New ASU baseball coach’s passion rubs off on newly hired staff
Sam Peraza, Mike Goff and Bill Mueller spoke about the program’s upcoming goals on Monday as new coaches alongside Willie Bloomquist
Willie bloomquistThe passion for his new role as head coach of ASU baseball is palpable. His passion attracted three new coaches – hitting trainer Bill mueller, assistant to the coach Mike goff and pitching coach and recruiting coordinator Sam Peraza – in the squad, and the latter of the three said it “rubs off on everyone.”
Peraza noted how coaches would sometimes work from 7 a.m. to 10 p.m., all as part of a commitment to improve the program as ASU’s new coaching staff.
ASU baseball officially introduced Mueller, Goff and Peraza as new members of its coaching staff on Monday, with Bloomquist highlighting confidence, experience and communication as key traits he found in the three .
“For me, I want people to feel like this when they come here, and understand that this place is special and understand that this place does not need an explanation based on our tradition and our history that we had here “said Bloomquist, who was hired as the team’s head coach after Tracy Smith was fired in June.
Peraza, who succeeds Jason kelly as the team’s pitching coach and recruiting coordinator, comes from San Diego, where he was a pitching coach for six years.
He said he was impressed with the talent that exists within Sun Devil’s pitching staff, which includes players such as Graham Osman, Boyd vander kooi and Will levine, and has started to plan how he wants to use it in 2022.
“As far as the roster goes, I think we are quite capable,” Peraza said. “We’ve kind of been thinking in the war room what it’s going to be like. I know there were some challenges with the pitching staff last year, but I really think there are some good guys out there. in place.”
As the team’s new recruiting coordinator, Peraza plans to focus on local talent staying in the state and playing ASU. Only three of the 11 rookies signed to the program in 2020 are from Arizona.
“We have to find the right guy and take our time to make sure we’re evaluating the right way,” Peraza said of his approach. “I want to talk to all the coaches in high school, all of the travel coaches here in our valley, and make sure we make it to our backyard.”
Mueller brings two decades of professional baseball experience as a player, front office assistant and coach to ASU as a new batting coach. Mueller replaces former batting coach Michael earley, who left the Sun Devils to become an assistant at Texas A&M.
Mueller emphasized balance and versatility for his team’s approach to the plate.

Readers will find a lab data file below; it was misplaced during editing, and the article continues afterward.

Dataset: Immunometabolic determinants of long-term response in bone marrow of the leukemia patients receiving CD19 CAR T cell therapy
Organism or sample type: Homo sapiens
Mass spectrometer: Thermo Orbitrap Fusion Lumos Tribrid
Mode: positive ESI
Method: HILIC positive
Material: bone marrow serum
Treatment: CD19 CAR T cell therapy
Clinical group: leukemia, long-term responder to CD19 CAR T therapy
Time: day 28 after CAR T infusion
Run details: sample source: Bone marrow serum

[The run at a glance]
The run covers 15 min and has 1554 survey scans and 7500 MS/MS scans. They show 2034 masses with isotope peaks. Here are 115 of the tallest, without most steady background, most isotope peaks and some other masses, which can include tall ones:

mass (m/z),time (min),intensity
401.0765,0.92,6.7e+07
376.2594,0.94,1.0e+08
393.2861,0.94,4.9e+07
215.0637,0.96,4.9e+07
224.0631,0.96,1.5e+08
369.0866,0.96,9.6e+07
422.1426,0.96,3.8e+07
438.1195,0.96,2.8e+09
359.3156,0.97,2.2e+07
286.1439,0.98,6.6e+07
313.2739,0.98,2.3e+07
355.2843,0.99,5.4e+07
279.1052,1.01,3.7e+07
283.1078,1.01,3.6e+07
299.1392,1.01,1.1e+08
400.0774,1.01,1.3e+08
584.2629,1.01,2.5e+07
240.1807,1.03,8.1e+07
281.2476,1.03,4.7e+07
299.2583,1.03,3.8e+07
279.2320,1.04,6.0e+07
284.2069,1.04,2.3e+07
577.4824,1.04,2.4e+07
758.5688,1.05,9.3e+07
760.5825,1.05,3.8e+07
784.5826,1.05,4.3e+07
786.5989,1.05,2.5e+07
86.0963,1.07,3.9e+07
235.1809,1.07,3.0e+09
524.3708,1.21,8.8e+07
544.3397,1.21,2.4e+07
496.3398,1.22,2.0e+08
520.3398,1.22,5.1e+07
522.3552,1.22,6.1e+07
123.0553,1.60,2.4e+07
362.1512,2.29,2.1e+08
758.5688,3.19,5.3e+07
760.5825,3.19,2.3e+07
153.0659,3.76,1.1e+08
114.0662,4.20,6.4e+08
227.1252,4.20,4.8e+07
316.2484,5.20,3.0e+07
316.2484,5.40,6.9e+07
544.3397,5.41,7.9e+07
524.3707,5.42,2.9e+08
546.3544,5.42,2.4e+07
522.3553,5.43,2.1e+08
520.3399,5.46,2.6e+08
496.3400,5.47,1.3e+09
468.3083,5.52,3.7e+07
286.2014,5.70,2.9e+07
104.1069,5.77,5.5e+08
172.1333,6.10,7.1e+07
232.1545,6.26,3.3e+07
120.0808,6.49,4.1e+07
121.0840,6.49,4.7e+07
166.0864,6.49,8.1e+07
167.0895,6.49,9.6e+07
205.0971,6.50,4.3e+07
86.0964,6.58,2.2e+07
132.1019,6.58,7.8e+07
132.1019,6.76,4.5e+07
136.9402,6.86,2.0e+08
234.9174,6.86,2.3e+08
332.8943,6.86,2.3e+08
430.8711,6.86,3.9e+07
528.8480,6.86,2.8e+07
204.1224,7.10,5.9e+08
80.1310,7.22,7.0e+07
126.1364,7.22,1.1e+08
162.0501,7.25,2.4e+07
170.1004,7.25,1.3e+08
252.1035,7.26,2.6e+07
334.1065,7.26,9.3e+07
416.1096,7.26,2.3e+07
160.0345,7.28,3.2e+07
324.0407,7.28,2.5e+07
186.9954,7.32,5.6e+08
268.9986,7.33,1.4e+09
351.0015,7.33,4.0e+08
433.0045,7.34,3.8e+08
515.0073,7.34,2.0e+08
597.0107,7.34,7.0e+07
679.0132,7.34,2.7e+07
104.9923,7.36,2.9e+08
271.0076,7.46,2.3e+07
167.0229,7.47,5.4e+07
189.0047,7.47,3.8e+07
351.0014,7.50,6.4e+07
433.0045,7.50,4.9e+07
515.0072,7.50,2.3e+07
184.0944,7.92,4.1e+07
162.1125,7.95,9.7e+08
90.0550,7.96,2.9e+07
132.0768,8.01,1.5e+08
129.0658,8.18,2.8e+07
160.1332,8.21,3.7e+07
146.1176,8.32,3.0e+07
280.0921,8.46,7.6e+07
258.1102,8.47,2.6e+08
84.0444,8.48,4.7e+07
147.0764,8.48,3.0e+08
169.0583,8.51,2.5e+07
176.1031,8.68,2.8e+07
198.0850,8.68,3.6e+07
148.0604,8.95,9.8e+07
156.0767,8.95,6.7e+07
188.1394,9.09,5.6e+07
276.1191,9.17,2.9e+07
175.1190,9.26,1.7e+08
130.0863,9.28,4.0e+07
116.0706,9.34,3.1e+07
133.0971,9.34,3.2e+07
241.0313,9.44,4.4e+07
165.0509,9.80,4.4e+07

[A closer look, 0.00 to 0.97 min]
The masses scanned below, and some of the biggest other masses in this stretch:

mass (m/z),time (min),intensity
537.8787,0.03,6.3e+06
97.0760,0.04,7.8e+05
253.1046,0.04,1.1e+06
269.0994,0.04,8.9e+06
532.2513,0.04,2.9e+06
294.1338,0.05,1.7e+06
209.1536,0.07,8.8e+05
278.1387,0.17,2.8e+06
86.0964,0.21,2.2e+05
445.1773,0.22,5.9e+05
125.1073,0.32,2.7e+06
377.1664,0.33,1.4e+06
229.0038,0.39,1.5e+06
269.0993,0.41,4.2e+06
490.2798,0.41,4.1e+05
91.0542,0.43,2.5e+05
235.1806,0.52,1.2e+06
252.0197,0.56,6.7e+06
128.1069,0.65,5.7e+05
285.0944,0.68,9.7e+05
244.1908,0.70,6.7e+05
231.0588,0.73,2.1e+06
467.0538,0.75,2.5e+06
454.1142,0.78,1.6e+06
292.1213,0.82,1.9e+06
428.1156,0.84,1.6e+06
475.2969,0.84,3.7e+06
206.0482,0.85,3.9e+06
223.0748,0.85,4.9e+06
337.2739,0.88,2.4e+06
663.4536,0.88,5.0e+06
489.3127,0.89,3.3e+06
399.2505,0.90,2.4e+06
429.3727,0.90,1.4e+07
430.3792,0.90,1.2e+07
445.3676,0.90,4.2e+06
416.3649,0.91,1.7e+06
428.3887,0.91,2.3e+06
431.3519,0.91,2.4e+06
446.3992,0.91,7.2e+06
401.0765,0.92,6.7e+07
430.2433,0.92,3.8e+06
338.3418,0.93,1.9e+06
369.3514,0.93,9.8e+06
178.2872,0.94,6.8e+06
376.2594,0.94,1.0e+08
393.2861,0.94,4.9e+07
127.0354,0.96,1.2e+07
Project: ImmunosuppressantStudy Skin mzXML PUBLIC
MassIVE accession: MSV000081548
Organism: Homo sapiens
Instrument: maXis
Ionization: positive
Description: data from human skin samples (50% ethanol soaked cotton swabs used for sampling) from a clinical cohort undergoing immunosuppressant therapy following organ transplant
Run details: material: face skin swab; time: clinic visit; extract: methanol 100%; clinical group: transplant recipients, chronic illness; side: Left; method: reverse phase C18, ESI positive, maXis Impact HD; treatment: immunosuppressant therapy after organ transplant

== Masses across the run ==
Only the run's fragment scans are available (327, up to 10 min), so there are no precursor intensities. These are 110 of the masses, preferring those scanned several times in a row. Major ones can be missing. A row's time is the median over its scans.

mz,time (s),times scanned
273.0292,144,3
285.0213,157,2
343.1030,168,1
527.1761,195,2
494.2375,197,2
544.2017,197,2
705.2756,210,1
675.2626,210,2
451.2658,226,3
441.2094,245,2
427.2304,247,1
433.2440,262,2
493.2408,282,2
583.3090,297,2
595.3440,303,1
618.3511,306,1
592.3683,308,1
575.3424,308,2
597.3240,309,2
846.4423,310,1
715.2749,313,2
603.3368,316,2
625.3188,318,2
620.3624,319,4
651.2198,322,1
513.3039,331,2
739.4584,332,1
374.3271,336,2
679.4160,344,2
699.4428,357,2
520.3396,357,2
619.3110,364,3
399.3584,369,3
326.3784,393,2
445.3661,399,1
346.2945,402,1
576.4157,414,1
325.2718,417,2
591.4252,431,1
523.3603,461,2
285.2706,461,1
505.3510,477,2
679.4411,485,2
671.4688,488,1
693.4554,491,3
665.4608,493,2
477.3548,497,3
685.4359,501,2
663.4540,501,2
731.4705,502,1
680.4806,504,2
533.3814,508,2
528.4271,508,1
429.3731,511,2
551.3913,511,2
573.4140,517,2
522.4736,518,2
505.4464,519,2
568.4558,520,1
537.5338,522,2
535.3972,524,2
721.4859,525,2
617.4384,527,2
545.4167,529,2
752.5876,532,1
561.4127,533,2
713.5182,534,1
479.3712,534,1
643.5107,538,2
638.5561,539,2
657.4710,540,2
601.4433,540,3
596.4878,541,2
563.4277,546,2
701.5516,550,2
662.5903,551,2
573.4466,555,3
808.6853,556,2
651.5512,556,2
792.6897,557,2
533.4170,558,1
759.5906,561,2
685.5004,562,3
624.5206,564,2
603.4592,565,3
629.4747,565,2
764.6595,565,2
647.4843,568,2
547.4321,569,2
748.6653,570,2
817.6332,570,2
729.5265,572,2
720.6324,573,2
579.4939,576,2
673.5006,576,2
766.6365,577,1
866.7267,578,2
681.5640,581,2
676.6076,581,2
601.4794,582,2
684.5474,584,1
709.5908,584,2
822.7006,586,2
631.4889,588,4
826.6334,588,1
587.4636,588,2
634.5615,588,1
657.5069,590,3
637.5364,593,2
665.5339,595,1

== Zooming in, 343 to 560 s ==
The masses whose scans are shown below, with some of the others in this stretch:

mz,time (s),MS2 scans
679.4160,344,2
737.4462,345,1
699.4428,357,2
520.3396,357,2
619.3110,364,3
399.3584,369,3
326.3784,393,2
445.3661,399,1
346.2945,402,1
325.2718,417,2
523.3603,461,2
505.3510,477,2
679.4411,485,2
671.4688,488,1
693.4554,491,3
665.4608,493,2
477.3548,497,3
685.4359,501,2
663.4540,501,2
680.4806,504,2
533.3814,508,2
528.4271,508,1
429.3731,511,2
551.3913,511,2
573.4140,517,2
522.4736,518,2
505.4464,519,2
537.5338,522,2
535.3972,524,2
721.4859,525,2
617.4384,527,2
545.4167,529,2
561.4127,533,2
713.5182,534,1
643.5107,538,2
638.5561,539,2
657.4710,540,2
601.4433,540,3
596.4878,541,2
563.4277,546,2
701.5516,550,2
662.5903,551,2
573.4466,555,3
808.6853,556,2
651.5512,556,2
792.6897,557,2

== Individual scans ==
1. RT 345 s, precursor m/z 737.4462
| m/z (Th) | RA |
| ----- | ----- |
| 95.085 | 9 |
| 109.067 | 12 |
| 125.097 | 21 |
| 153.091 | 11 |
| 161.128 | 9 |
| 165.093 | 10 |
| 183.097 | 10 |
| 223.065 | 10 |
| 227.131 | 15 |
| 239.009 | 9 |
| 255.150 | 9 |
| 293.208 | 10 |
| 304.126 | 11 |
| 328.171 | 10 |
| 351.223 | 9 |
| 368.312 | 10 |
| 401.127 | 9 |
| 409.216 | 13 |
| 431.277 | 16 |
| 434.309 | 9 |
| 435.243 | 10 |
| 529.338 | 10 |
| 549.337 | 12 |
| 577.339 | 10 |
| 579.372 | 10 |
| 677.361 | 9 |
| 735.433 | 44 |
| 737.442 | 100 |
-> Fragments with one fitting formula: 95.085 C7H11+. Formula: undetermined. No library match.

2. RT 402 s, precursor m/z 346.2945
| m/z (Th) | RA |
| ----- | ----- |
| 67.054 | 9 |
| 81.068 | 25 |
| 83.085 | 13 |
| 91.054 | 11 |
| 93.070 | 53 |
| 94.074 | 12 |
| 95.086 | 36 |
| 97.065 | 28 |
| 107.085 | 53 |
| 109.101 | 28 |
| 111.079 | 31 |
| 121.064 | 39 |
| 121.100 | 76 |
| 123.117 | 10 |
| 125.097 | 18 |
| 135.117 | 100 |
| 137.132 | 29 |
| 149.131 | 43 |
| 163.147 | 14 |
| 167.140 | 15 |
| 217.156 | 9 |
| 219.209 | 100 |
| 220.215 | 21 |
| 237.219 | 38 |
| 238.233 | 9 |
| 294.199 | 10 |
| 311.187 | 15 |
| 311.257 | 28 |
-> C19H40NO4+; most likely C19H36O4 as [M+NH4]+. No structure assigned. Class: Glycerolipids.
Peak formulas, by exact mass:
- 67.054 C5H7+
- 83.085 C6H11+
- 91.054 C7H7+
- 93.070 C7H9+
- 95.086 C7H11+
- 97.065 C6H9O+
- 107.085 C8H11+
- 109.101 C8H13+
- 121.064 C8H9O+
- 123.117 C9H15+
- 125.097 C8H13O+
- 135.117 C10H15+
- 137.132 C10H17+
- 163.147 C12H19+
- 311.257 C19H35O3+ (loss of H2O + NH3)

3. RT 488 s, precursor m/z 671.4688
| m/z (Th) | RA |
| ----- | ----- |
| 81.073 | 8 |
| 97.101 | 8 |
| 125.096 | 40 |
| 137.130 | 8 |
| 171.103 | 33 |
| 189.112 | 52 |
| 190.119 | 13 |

“We just won’t have to wait for this three-point homerun,” said Mueller. “There’s a lot of talent here with offense, so it’s just about maintaining, building and advancing offense. We want to be a well-balanced (team) offensively where we can be. Not just one-dimensional. , we want to be dynamic. “
Goff brings nearly three decades of MLB experience, most of which in player development. Goff has known Bloomquist from his playing years when the two spent time together in the Seattle Mariners organization.
Goff mentioned his familiarity with Bloomquist during his playing days and their relationship made him comfortable and excited to join the staff.
“I’ve known this kid for a long time, and knowing what he is, what his work ethic is and his passion for the game, knowing that everything he touches in life is a success,” said Goff. “It’s just an honor. I feel like I have a new lease on life right now, in terms of the energy to start over, it’s pretty amazing.”
As it was the offseason and much of the squad was out of town, Bloomquist, his staff, had to get to know his players mainly through Zoom meetings, which is how the players were. informed of new coaches hires.
“We’ve done our best to stay in touch with most, if not all, (of) the players,” Bloomquist said. “Sam (Peraza) reached out to a lot of pitchers, and I reached out to several, if not all, (of) position guys and talked to them. So this communication has been very good. “
Bloomquist, who has no experience coaching at the college level, said the early stages were difficult but rewarding as he adjusts to his new role.
“I’m learning this, you know, a little baptism of fire. But I think it was a good thing in a lot of ways because it made me learn this really quickly,” Bloomquist said. “It’s been a challenge, a lot of different factors, a lot of different variables, but on the other hand, I’m very confident that I will pick it up very quickly.”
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